Secrets of Magic with Dikki Ellis (SMDE) is an okay disc. There are two main areas and each shows a table covered with props (cards, rubber bands, string, paper clips, cups and balls, matches). Clicking on one of these objects takes you to the performance and explanation of the associated tricks.

Nineteen simple children's tricks are explained, including: rolling a ball along the edge of a scarf, nest of boxes, saltshaker through table, cups and balls, throwing a knot into a scarf, "The Professor's Nightmare," jumping rubber band, untying knot in silk, tying a knot with one hand, and "Clipped." The video area is larger than in the other three discs and because of this the image is not as sharp as on the other three discs. (Although on none of these discs does the video clarity compare to that of your VCR.) Performance and explanations are accompanied with sound.

There is a large letter "E" in the corner of each main room, and clicking on it takes you to the encyclopedia. This is an area of text and line drawings which has instructions for 20 more tricks. As you scroll through the text the associated pictures are displayed, and these tricks can be printed out. Also included is a very brief history of magic, and hints on practice, performance, and preparation.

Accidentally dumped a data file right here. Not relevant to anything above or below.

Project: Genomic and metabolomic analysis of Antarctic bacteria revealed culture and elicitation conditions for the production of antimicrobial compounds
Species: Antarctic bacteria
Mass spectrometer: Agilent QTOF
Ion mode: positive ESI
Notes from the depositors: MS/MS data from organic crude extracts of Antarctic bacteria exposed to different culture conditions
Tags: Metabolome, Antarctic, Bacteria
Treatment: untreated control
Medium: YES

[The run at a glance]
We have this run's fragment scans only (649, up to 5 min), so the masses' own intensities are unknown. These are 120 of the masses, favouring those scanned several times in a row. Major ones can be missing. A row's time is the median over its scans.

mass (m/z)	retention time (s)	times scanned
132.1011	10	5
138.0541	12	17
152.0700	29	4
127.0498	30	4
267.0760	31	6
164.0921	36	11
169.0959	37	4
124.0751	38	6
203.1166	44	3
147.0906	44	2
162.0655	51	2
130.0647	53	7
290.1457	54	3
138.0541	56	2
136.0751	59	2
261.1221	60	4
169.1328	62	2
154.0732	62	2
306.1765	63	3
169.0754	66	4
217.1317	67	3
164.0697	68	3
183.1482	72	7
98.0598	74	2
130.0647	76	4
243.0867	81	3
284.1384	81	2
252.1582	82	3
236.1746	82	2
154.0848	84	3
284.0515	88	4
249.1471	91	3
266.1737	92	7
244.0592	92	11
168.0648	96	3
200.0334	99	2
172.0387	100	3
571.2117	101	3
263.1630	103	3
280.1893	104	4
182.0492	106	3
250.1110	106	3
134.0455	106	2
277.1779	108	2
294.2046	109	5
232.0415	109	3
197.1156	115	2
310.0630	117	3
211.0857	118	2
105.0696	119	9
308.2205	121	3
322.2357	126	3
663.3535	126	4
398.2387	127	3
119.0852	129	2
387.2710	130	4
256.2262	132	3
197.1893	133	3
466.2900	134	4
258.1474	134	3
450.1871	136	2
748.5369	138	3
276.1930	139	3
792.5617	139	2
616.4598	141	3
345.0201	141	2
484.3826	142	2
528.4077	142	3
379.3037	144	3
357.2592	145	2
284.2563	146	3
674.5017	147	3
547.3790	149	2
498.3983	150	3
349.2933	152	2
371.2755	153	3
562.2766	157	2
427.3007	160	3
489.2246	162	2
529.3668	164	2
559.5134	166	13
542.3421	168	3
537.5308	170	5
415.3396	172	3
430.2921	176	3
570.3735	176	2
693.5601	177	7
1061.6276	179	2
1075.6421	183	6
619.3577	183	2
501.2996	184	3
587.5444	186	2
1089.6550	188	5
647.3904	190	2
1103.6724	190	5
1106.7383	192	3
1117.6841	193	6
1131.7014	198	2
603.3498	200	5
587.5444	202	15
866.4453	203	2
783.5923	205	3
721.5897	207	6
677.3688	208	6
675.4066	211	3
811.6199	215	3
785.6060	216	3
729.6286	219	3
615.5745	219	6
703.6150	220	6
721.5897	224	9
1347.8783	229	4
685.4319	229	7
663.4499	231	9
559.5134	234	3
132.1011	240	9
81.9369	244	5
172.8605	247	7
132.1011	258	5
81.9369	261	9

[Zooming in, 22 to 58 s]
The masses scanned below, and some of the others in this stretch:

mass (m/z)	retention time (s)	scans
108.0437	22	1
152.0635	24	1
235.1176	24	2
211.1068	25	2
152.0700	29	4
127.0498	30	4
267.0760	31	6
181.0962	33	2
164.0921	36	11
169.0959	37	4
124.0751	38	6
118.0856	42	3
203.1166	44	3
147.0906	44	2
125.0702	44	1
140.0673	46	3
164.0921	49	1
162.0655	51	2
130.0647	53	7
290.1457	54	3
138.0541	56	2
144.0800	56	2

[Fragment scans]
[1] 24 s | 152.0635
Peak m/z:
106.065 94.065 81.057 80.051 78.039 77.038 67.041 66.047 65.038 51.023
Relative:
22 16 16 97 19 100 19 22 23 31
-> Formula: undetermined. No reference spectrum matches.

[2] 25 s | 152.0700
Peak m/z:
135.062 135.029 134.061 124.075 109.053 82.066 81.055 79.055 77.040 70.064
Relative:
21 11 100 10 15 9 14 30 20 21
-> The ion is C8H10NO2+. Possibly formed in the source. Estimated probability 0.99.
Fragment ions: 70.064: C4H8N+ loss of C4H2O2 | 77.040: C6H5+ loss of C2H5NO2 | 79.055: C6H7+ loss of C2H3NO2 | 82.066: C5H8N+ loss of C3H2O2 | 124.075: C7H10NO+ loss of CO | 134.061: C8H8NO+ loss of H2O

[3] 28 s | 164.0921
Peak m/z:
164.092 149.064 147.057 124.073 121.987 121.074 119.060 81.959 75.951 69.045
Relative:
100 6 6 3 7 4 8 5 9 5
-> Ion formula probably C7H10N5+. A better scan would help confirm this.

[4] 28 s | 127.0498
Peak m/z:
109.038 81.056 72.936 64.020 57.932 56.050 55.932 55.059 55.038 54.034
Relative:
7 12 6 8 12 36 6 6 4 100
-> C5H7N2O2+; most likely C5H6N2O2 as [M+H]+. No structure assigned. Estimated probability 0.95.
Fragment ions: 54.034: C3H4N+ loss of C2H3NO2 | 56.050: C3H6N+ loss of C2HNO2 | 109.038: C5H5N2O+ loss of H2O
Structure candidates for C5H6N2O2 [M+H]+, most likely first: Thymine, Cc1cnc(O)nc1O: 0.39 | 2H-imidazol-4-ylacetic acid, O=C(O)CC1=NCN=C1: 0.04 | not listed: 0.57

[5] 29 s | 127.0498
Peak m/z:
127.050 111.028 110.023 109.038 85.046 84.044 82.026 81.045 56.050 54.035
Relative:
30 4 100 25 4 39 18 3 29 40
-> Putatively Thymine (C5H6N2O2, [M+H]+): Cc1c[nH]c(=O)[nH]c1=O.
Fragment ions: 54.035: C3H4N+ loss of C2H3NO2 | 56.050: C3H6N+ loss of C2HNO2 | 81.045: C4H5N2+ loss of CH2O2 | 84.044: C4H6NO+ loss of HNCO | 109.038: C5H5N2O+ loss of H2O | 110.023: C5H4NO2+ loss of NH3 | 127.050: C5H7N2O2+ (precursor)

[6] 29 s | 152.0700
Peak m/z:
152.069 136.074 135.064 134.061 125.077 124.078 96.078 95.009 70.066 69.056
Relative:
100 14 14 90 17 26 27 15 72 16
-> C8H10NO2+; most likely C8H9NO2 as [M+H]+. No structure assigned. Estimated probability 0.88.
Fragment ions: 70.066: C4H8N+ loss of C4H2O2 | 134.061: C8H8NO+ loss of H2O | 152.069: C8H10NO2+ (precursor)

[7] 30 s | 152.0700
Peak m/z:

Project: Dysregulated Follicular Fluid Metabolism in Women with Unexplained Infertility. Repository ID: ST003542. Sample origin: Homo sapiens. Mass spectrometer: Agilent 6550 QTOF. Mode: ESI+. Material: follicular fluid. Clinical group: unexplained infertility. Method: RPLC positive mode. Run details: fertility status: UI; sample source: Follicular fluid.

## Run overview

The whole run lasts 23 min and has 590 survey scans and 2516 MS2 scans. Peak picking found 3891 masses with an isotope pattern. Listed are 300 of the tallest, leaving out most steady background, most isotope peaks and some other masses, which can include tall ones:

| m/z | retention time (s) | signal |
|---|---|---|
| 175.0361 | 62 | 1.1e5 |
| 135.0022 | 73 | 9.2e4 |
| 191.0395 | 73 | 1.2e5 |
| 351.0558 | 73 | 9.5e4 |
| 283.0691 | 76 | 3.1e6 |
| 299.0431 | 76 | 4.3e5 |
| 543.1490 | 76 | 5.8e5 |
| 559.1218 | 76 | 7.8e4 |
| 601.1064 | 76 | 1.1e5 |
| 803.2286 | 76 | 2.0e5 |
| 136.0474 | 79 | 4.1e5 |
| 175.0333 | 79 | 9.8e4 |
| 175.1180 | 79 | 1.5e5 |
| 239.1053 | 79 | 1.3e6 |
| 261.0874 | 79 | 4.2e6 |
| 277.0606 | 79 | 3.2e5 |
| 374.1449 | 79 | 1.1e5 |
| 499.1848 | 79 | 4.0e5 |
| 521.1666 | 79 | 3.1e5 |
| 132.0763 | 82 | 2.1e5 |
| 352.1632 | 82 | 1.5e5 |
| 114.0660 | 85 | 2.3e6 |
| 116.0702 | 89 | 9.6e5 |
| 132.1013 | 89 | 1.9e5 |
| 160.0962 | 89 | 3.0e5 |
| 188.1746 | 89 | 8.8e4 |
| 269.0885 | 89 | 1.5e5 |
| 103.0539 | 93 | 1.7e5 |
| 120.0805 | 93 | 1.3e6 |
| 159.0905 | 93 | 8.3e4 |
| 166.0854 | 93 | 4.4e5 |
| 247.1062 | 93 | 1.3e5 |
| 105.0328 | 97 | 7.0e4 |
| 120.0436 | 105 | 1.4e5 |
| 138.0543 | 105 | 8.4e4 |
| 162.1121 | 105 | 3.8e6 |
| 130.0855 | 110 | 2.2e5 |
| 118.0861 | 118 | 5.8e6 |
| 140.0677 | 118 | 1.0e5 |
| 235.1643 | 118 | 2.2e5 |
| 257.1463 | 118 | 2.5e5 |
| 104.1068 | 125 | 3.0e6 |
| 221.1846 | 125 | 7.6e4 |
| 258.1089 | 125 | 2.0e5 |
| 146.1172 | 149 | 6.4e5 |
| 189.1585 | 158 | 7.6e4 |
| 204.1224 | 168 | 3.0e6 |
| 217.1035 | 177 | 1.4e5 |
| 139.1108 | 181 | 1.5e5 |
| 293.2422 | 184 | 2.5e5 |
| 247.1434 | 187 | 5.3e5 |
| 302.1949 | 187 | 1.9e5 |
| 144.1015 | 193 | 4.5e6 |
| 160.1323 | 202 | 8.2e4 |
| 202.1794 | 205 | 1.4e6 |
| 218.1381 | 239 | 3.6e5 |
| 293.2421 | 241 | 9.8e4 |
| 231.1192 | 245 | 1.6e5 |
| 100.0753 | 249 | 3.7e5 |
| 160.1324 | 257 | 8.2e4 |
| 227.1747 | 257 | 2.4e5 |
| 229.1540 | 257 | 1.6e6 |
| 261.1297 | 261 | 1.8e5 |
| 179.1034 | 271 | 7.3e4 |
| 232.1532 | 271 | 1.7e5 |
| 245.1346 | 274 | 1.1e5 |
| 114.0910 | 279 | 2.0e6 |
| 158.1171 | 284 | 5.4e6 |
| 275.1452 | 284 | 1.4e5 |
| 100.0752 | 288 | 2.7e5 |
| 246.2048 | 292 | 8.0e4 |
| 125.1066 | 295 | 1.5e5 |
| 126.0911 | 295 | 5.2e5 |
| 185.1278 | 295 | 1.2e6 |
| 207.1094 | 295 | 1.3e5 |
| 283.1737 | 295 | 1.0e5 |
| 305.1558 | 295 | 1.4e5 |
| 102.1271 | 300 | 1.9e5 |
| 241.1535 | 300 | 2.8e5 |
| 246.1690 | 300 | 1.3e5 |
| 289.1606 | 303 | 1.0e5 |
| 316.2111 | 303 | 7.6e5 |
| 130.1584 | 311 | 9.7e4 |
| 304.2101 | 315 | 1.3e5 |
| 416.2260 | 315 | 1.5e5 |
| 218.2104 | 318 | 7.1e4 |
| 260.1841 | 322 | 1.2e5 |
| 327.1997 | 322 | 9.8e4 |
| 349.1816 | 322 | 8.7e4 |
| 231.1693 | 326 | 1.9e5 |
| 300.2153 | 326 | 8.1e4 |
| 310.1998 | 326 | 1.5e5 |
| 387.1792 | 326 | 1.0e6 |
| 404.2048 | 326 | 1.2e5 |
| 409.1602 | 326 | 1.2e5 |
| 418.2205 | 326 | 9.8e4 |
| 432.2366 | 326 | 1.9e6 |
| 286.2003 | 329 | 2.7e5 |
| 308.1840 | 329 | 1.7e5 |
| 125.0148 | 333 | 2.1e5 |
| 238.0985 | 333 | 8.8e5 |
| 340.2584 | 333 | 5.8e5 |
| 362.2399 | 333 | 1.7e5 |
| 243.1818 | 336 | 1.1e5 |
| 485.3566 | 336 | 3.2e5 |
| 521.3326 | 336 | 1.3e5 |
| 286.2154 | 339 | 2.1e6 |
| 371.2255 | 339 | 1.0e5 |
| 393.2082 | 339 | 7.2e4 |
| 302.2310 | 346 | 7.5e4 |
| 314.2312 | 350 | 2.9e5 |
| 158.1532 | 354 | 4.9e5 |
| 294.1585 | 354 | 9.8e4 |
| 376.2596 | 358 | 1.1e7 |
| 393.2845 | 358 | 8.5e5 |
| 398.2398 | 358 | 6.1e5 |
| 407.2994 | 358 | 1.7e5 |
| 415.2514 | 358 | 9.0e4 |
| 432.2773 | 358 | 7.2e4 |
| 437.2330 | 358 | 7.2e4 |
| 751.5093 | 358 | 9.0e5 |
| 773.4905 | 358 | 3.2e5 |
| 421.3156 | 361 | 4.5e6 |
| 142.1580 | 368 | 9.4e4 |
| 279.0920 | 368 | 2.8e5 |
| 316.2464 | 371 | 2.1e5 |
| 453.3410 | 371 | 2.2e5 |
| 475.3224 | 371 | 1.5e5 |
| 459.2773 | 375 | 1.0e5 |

Mr. Ellis has a nice, gentle style. SMDE does not have a great deal of depth, but certainly does an acceptable job of presenting the material. Incidentally, this disc can only be used with the Windows format.

I saved the good one for last. Magic An Insider's View (MAIV) comes from HarperCollins Interactive and is hosted by Harry Anderson. Marc DeSouza is the magician who performs and explains the tricks. That this is a much more elaborate production is evident right off the bat, as you fall into a top hat and travel down a tunnel lined with playing cards. You arrive at the main screen which is dominated by a large playing card flanked by two staircases leading off to the right and left. At the top of each staircase is a door, one marked "Magic Show," the other marked "Magic Gallery."